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"Isolde" (1911) by Gaston Bussiere. Isolde, an Irish princess, and her lover Tristan are the principal characters of a famous medieval romance story that was based on a Celtic legend.

Examining the Rich Tomb of a Mysterious Celtic Princess


Celtic princesses are almost mythical in today’s modern culture. They are often considered as women with mystical talents and hidden stories. A grave discovered beside the Danube River brings much information about a woman who was perhaps a real Celtic princess.

A large burial which contained the skeleton of a Celtic noblewoman was discovered in 2009 beside the Danube River near Heuneburg, in the south of Germany. It is the oldest known wealthy grave of a Celtic woman. The grave was quite well preserved by the water-sodden soil of the region. The burial chamber of the tomb was wooden, the oak of the floor was intact, and it was possible to put an exact date on it. The oak trees used in the tomb were felled 2,620 years ago. With this discovery, one can determine that the woman buried in the tomb died in 609 BC.

Course of the Danube, marked in red.

Course of the Danube, marked in red. (Public Domain)

The Treasure of the Celtic Princess

The tomb was never looted, so all the treasures which ancient people gave to the noble lady were still there when it was opened. The tomb was lifted by heavy cranes in December 2010 and transported to a tented laboratory near Stuttgart, Germany. It weighs 80 tons, so the process was challenging. The research by archaeologists associated with the Stuttgart Regional Council provided better results than they had expected. The tomb was full of amber jewelry, gold, bronze, and more.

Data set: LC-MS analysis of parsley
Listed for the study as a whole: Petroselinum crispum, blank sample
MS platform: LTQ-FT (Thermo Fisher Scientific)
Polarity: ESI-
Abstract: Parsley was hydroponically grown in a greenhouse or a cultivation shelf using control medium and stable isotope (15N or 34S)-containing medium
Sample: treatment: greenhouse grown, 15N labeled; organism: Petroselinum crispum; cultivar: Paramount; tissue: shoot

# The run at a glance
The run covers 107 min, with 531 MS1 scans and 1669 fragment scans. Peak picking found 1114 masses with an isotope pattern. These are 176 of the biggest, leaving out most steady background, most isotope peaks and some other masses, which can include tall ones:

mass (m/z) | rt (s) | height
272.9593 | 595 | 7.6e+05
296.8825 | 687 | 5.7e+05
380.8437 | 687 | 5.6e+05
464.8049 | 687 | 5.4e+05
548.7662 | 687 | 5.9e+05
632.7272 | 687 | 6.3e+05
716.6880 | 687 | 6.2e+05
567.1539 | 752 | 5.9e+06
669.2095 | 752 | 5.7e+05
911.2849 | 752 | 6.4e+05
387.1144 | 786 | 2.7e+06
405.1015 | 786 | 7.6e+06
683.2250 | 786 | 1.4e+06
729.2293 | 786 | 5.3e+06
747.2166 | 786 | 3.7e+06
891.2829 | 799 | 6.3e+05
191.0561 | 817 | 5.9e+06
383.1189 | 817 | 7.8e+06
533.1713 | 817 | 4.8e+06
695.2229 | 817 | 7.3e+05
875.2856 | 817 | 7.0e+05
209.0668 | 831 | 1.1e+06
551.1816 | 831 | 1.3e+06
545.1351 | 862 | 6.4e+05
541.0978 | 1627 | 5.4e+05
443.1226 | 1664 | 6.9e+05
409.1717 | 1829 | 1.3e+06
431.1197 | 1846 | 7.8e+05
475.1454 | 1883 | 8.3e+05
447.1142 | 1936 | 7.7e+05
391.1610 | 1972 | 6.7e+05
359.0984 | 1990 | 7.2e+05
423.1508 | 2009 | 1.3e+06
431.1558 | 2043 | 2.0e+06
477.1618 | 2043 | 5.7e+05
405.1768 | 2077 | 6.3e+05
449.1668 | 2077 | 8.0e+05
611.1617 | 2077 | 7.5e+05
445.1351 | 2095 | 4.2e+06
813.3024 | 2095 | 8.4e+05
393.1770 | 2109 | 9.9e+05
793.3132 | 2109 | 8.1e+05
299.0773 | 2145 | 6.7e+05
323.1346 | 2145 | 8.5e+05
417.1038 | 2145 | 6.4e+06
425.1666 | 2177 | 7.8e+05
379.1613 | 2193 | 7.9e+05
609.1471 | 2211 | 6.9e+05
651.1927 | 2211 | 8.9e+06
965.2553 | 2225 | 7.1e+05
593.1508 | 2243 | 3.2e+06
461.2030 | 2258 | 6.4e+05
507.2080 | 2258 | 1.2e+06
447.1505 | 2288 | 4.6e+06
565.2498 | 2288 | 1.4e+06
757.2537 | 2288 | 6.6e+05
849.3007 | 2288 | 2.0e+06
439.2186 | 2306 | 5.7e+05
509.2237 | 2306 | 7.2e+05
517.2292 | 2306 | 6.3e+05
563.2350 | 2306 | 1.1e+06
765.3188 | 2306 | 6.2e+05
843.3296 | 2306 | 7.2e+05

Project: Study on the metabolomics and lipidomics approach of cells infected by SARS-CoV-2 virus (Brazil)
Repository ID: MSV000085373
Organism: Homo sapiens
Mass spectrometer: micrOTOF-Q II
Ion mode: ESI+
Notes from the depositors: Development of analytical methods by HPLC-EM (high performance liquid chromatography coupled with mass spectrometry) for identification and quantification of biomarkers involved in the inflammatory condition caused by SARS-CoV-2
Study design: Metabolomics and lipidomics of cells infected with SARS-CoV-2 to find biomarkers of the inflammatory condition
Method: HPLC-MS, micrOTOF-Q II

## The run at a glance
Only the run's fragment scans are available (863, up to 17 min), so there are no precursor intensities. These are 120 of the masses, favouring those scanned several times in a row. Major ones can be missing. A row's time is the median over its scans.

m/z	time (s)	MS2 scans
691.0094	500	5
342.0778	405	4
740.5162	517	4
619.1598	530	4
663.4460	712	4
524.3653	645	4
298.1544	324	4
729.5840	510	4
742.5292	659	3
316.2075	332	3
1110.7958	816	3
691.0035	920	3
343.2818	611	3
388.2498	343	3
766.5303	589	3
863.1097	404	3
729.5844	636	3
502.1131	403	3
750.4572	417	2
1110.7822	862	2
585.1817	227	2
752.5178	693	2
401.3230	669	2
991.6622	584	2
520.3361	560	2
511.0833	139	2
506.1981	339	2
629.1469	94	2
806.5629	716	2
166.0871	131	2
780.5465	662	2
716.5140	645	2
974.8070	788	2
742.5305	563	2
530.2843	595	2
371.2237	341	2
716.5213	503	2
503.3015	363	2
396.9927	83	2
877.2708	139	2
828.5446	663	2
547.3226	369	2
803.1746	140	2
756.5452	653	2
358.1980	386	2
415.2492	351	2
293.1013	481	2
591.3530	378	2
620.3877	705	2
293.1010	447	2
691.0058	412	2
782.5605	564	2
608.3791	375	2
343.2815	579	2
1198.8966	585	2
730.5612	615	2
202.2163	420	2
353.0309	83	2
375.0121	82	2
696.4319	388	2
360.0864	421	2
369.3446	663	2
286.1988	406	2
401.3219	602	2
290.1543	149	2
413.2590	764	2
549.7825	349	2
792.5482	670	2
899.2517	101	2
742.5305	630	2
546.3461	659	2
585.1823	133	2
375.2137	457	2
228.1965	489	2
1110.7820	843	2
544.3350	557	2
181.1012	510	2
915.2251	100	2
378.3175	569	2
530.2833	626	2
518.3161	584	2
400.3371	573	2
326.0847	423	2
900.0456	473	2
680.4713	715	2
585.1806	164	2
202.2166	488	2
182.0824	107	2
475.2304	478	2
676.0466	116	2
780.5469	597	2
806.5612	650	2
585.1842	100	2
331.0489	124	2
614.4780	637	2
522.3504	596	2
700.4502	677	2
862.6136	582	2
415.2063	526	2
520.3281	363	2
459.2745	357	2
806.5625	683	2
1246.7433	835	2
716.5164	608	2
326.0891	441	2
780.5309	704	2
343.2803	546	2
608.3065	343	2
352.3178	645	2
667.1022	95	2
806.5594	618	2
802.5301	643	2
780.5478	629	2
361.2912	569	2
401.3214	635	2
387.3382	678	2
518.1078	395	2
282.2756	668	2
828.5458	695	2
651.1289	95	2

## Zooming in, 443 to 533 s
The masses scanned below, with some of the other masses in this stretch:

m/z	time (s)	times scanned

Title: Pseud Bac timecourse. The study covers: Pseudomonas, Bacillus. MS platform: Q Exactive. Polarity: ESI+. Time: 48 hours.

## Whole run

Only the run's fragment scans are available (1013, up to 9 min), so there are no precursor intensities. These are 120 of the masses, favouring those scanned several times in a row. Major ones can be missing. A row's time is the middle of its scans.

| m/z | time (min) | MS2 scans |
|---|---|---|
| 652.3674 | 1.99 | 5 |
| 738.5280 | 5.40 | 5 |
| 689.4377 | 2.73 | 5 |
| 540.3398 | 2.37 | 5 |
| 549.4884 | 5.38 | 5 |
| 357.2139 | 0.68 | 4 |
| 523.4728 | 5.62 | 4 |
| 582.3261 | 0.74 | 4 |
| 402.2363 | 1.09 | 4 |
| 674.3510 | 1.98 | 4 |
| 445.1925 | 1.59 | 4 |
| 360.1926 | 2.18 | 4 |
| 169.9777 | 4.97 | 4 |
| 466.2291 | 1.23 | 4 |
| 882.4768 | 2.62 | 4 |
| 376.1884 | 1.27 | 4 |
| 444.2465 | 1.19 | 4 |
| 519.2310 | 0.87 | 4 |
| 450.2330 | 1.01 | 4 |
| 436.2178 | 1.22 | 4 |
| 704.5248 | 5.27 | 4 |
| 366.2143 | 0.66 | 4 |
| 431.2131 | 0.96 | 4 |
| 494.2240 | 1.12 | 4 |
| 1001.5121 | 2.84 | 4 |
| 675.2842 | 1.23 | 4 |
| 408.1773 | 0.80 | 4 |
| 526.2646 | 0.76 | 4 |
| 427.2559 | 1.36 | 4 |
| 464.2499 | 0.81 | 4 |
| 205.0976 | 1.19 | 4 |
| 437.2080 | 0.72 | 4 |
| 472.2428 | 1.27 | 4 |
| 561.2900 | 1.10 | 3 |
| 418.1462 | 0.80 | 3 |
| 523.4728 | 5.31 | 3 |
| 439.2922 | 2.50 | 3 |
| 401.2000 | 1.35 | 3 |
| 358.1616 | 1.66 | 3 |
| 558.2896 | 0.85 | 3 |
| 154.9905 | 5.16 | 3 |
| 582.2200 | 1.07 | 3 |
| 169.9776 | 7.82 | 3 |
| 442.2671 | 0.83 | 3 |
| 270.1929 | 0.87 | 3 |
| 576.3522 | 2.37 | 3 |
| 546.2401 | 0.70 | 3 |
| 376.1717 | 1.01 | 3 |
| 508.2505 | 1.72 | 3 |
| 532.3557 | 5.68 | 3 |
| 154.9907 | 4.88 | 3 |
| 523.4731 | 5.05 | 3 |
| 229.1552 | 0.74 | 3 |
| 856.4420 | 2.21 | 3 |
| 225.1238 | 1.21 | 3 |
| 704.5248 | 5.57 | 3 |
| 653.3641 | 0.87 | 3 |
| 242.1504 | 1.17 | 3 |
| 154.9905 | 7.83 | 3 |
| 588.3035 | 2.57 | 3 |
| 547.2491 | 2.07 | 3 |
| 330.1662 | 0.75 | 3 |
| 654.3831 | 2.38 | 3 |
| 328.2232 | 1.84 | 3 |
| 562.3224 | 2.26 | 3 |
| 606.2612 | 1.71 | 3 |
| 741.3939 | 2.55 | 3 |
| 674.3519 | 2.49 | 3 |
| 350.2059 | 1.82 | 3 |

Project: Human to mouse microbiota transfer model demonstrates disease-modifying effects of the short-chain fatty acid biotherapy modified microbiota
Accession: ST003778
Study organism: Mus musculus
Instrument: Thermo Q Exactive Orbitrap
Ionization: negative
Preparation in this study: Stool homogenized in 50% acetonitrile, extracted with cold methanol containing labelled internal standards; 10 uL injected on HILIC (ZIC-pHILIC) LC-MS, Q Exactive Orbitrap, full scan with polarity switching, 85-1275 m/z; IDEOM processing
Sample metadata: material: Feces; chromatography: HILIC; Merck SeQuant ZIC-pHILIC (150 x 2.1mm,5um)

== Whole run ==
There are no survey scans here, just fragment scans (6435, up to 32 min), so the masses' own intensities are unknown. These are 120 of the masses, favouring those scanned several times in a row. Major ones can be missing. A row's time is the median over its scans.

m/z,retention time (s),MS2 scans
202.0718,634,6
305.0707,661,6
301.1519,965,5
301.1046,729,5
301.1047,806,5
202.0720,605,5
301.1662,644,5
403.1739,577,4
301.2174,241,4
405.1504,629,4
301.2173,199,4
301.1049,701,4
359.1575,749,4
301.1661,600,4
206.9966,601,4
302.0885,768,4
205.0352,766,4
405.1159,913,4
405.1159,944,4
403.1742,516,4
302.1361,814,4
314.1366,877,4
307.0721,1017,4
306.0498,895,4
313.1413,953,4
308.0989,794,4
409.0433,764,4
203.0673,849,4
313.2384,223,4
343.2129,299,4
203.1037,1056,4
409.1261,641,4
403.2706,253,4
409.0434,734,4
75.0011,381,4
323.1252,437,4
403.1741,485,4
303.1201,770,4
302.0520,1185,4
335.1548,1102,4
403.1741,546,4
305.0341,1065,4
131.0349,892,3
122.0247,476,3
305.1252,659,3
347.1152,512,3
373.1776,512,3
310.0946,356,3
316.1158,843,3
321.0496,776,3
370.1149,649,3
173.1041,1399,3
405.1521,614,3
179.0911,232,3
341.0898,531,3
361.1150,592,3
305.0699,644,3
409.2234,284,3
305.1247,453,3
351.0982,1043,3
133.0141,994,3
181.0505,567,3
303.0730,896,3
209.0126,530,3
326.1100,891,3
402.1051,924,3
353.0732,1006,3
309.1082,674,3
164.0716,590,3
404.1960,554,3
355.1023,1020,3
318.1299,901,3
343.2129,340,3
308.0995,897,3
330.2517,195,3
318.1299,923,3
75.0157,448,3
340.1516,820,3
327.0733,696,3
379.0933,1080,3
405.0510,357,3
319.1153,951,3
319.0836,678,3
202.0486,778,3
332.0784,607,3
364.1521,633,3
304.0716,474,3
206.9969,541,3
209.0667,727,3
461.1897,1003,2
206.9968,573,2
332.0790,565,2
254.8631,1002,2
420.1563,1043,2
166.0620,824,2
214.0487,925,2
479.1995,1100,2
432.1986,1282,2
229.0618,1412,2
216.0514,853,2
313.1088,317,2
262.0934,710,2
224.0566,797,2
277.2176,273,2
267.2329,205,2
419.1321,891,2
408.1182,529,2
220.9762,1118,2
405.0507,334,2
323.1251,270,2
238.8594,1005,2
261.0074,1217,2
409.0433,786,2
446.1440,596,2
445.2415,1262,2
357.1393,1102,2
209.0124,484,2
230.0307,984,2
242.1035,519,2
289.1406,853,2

Artifact from the grave of the Celtic princess near Heuneburg.

Artifact from the grave of the Celtic princess near Heuneburg. (benedante.blogspot)

The burial of the woman contained one more surprise – an unidentified child. It is difficult to say anything about the baby, but perhaps it was a child related to the woman, quite possibly she was its mother. It has been suggested that they died together, so it is likely that their death was caused by an accident, attack, or disease. Apart from the treasure and child, pieces of cloth, food, and other organic matter were found.

Piece of jewelry found at the site.

Piece of jewelry found at the site. (benedante.blogspot)

Who Was the Woman in the Tomb?

Interpreting the discovery is very difficult because there are no written sources, diaries, or chronicles about this period in the history of the Celts near the Danube River. The archaeologists examined every centimeter of the tomb with brushes, tweezers, and scrapers. Along with the aforementioned human remains and the treasures, animal and plant remains were also found. The analysis of these can provide information about burial rituals. It is known that the Celts used the plants which were grown nearby, so in some parts of Europe, the rituals looked a little bit different.

It is known that the woman died between the ages of 30 and 40. She was an elite person and her tomb was a cache of ornate treasures. The tomb is one of the greatest discoveries connected with a female Celtic burial. The gold necklaces set with pearls and the amber jewelry have also provided a better understanding about the art of the Celts from the period of the 7 th century BC.